Boil diced potatoes in 4 cups water with a pinch of salt until they’re fork tender. If diced into small pieces, it should take about 15 minutes to fully cook the potatoes. You can substitute 2 cups of leftover mashed potatoes if you have them handy. Around the holidays, just throw a few extra cups of potatoes in the pot if you’re making mashed potatoes, and keep in the fridge until you’re ready to make bread. Leftover seitan cranberry sauce sandwiches anyone? If you’re using mashed potatoes, it’s okay if they’re a little dried out or have a touch of butter or milk in them, but shy away from ones that have tons of cream cheese or sour cream, as I’m not sure what that would do to the fluffiness of the dough.
At this stage, remove the butter from refrigerator and allow to warm up to room temperature. Room temperature butter was probably the biggest thing with baking that I never used to pay attention to. I don’t know if I considered it to be a myth or if I was just impatient, and didn’t plan ahead well enough to warm it up, but it actually does matter.
Cold ingredients don’t blend as easily as warm ones do. The room temperature butter gets folded into the dough more readily and traps air, which helps to create teeeeeny tiny little air bubbles. As the dough cooks, the air releases a little bit, which helps to make the bread super fluffy. So pull your butter from the fridge right when you are boiling the potatoes; this will give it enough time to reach room temperature. I’d steer clear of trying to heat it in a microwave because melted butter does different things entirely to baked goods.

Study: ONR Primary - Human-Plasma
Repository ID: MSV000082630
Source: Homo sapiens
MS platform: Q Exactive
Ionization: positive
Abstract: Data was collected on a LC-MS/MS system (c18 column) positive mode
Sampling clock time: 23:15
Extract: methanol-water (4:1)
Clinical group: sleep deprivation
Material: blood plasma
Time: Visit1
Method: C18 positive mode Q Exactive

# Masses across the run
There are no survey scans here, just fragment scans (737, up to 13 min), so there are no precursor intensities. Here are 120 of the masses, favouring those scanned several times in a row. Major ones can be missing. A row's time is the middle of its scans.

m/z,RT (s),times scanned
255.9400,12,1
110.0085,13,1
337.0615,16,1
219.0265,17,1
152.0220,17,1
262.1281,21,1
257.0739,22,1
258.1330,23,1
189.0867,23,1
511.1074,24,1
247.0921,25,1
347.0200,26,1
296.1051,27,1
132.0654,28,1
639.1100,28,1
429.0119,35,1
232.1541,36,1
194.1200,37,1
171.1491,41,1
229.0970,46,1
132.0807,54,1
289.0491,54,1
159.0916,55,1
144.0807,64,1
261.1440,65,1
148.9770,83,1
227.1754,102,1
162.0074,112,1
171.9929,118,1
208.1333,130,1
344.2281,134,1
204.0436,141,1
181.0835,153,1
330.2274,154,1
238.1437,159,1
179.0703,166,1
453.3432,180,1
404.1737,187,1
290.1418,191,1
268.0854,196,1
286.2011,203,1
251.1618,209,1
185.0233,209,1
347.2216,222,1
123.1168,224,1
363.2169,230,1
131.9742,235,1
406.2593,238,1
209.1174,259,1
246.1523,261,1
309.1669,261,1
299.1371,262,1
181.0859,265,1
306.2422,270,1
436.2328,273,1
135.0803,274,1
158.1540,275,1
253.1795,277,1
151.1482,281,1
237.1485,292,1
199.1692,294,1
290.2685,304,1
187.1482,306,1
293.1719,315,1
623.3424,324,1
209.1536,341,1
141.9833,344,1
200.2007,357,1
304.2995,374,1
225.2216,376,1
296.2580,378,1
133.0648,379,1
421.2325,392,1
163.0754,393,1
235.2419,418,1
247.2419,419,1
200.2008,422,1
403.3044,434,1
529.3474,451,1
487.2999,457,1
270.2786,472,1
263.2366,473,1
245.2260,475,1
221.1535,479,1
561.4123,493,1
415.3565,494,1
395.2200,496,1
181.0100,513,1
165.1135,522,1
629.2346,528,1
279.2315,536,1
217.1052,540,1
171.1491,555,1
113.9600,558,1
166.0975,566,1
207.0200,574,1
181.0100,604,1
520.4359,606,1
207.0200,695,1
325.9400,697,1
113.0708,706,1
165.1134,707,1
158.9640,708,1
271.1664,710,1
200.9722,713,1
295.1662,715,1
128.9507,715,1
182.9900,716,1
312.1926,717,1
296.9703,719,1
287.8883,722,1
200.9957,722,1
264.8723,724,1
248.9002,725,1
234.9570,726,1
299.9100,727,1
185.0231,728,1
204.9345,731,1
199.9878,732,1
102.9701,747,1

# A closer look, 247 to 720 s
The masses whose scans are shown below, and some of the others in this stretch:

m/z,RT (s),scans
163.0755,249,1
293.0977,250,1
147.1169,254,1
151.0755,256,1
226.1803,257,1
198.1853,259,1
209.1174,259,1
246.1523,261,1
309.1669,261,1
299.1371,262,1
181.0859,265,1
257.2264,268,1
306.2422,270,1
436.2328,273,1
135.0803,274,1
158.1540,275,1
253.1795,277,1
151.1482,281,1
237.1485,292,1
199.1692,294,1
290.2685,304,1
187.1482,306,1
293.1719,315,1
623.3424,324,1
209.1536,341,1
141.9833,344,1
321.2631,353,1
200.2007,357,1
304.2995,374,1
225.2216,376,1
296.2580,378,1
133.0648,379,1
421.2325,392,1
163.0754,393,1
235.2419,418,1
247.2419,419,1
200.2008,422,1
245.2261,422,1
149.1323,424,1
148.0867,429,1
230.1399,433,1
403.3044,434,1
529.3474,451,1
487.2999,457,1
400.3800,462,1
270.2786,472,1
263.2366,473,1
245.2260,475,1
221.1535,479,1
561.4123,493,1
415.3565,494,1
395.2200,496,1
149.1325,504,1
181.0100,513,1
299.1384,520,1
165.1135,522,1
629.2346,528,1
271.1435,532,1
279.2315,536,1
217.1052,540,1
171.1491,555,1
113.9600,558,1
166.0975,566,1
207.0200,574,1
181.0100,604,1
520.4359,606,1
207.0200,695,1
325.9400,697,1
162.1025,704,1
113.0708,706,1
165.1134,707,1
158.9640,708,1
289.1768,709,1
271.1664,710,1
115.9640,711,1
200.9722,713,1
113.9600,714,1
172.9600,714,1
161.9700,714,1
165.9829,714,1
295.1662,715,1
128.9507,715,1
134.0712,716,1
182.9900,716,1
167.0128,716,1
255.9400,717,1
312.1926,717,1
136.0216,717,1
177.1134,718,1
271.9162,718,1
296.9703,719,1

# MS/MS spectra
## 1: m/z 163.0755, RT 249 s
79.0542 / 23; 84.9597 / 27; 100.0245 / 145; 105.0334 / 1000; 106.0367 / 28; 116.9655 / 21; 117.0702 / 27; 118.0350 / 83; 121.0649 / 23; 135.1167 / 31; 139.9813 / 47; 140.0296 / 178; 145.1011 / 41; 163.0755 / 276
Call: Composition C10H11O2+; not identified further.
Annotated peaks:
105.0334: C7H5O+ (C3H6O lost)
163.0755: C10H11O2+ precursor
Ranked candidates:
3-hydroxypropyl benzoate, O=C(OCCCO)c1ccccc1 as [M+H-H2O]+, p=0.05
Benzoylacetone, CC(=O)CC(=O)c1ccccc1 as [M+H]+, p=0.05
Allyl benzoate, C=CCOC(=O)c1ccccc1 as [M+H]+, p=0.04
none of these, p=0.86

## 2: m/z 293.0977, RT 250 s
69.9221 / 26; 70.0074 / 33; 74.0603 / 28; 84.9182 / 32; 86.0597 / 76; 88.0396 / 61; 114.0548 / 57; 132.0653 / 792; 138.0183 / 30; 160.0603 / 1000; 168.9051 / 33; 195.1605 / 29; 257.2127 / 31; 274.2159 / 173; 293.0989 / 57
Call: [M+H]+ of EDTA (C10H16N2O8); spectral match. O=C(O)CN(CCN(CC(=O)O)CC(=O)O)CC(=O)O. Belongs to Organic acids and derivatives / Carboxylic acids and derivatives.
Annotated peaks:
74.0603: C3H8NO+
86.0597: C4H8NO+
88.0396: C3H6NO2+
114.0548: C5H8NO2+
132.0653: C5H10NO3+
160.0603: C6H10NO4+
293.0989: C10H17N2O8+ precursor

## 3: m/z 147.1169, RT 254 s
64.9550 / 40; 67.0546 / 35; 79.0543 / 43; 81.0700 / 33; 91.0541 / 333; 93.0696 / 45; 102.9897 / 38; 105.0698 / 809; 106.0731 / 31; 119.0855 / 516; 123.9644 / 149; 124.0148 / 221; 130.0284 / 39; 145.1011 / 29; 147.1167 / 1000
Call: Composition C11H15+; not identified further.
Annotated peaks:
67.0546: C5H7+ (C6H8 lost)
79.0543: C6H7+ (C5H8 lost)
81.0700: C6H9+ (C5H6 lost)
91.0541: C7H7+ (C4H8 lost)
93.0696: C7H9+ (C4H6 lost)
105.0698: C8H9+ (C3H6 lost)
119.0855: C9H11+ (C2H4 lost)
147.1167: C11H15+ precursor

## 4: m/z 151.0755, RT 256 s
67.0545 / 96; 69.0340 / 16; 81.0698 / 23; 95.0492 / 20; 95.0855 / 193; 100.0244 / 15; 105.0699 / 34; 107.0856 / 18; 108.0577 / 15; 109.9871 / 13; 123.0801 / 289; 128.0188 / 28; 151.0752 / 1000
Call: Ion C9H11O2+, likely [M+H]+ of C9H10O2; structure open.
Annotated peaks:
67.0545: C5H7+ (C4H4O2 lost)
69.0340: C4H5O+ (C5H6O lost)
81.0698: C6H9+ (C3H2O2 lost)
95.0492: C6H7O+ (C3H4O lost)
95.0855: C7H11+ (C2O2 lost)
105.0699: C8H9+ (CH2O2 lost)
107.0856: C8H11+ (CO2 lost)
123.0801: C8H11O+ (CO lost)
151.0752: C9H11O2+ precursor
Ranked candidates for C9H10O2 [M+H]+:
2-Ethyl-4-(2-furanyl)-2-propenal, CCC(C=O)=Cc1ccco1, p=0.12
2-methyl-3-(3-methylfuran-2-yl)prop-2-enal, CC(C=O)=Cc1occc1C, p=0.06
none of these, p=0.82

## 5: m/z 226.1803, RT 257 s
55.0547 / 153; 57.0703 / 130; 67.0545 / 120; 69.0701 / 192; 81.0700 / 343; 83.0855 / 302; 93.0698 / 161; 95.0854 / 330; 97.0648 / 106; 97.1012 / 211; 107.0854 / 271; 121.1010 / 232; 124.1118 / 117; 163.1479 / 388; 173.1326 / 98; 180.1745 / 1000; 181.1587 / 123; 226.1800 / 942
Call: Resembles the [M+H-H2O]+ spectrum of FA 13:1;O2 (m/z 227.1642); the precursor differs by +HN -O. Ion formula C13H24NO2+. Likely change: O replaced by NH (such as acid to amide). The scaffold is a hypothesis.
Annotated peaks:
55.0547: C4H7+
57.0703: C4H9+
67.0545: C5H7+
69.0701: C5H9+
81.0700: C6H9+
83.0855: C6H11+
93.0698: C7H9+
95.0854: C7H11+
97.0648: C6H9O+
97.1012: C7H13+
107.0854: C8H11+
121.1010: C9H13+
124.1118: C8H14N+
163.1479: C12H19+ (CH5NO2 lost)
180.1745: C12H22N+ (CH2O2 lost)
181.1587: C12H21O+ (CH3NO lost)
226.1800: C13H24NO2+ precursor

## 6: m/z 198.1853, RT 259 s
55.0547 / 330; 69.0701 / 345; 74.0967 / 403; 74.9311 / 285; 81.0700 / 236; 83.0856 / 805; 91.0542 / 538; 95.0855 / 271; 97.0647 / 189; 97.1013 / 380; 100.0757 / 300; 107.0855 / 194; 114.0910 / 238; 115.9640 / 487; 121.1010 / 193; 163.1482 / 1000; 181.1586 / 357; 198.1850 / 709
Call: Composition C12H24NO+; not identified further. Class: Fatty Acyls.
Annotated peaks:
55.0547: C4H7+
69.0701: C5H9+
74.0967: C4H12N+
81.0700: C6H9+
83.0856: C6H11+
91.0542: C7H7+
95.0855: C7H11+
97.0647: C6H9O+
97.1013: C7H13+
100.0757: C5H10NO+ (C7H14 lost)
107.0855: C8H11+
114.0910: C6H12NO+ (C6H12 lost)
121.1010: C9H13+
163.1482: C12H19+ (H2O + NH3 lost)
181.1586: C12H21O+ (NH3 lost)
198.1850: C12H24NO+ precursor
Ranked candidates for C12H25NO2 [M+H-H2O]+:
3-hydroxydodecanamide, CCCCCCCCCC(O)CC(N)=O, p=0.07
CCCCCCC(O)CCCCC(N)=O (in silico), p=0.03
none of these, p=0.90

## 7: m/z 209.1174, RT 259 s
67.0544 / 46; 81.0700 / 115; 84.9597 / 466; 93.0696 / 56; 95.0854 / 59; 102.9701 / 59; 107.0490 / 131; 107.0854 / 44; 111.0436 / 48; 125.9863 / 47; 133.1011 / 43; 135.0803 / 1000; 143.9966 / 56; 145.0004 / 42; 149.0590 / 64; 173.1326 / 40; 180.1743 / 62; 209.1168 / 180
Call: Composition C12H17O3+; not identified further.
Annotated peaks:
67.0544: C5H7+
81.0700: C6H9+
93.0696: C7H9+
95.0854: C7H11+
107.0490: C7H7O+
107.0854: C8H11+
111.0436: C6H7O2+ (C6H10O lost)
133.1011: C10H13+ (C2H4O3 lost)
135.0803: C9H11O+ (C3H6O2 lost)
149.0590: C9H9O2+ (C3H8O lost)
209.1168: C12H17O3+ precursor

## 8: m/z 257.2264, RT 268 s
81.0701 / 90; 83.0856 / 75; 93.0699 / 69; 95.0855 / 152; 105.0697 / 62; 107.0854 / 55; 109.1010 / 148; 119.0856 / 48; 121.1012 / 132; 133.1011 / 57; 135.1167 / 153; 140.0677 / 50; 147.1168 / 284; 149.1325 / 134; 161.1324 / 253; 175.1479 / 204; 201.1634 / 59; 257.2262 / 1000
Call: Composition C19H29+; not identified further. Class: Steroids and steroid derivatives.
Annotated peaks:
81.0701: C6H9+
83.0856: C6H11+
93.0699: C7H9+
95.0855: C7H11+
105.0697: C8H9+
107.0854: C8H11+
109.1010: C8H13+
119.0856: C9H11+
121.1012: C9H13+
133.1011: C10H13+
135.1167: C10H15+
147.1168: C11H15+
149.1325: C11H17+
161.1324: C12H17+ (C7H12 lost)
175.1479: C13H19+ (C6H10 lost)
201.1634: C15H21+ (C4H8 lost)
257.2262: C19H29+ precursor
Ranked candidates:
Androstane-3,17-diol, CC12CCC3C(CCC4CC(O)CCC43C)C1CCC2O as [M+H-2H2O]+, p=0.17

Allow your potatoes to cool, and set aside 1/2 cup of the starchy water leftover from boiling. With this water, you’ll get your yeast activated. You can pour it directly in the food processor or large mixing bowl where you will be kneading your dough, and let it cool down a little bit. You want it to be luke warm, but not hot. Hot water kills yeast, but warm water plus a little sugar helps it thrive.
Let sit for up to ten minutes until yeast gets frothy in appearance. You’ll know your yeast water is ready when it puffs up and the water becomes cloudy. If this doesn’t happen, your yeast might be old, so add a little more to the water. Set aside another 1/3 cup +2 tbsp of the starchy water to to add to the dough when you’re ready to mix it. You can also choose to sub in milk if you’re making this from mashed potatoes and don’t have that starchy water on hand.
Prepare a vegan egg with egg replacer or flax/chia egg. I use Bob’s Red Mill vegan egg replacer, which is mainly potato starch. It basically just serves as a binding agent. To make a flax seed or chia egg, simply add one tablespoon of flax seeds and two tablespoons of water to a small dish and let sit until it coagulates and forms one big gelatinous mass. I used starchy water from the potato boil for extra texture, but regular water will work, too.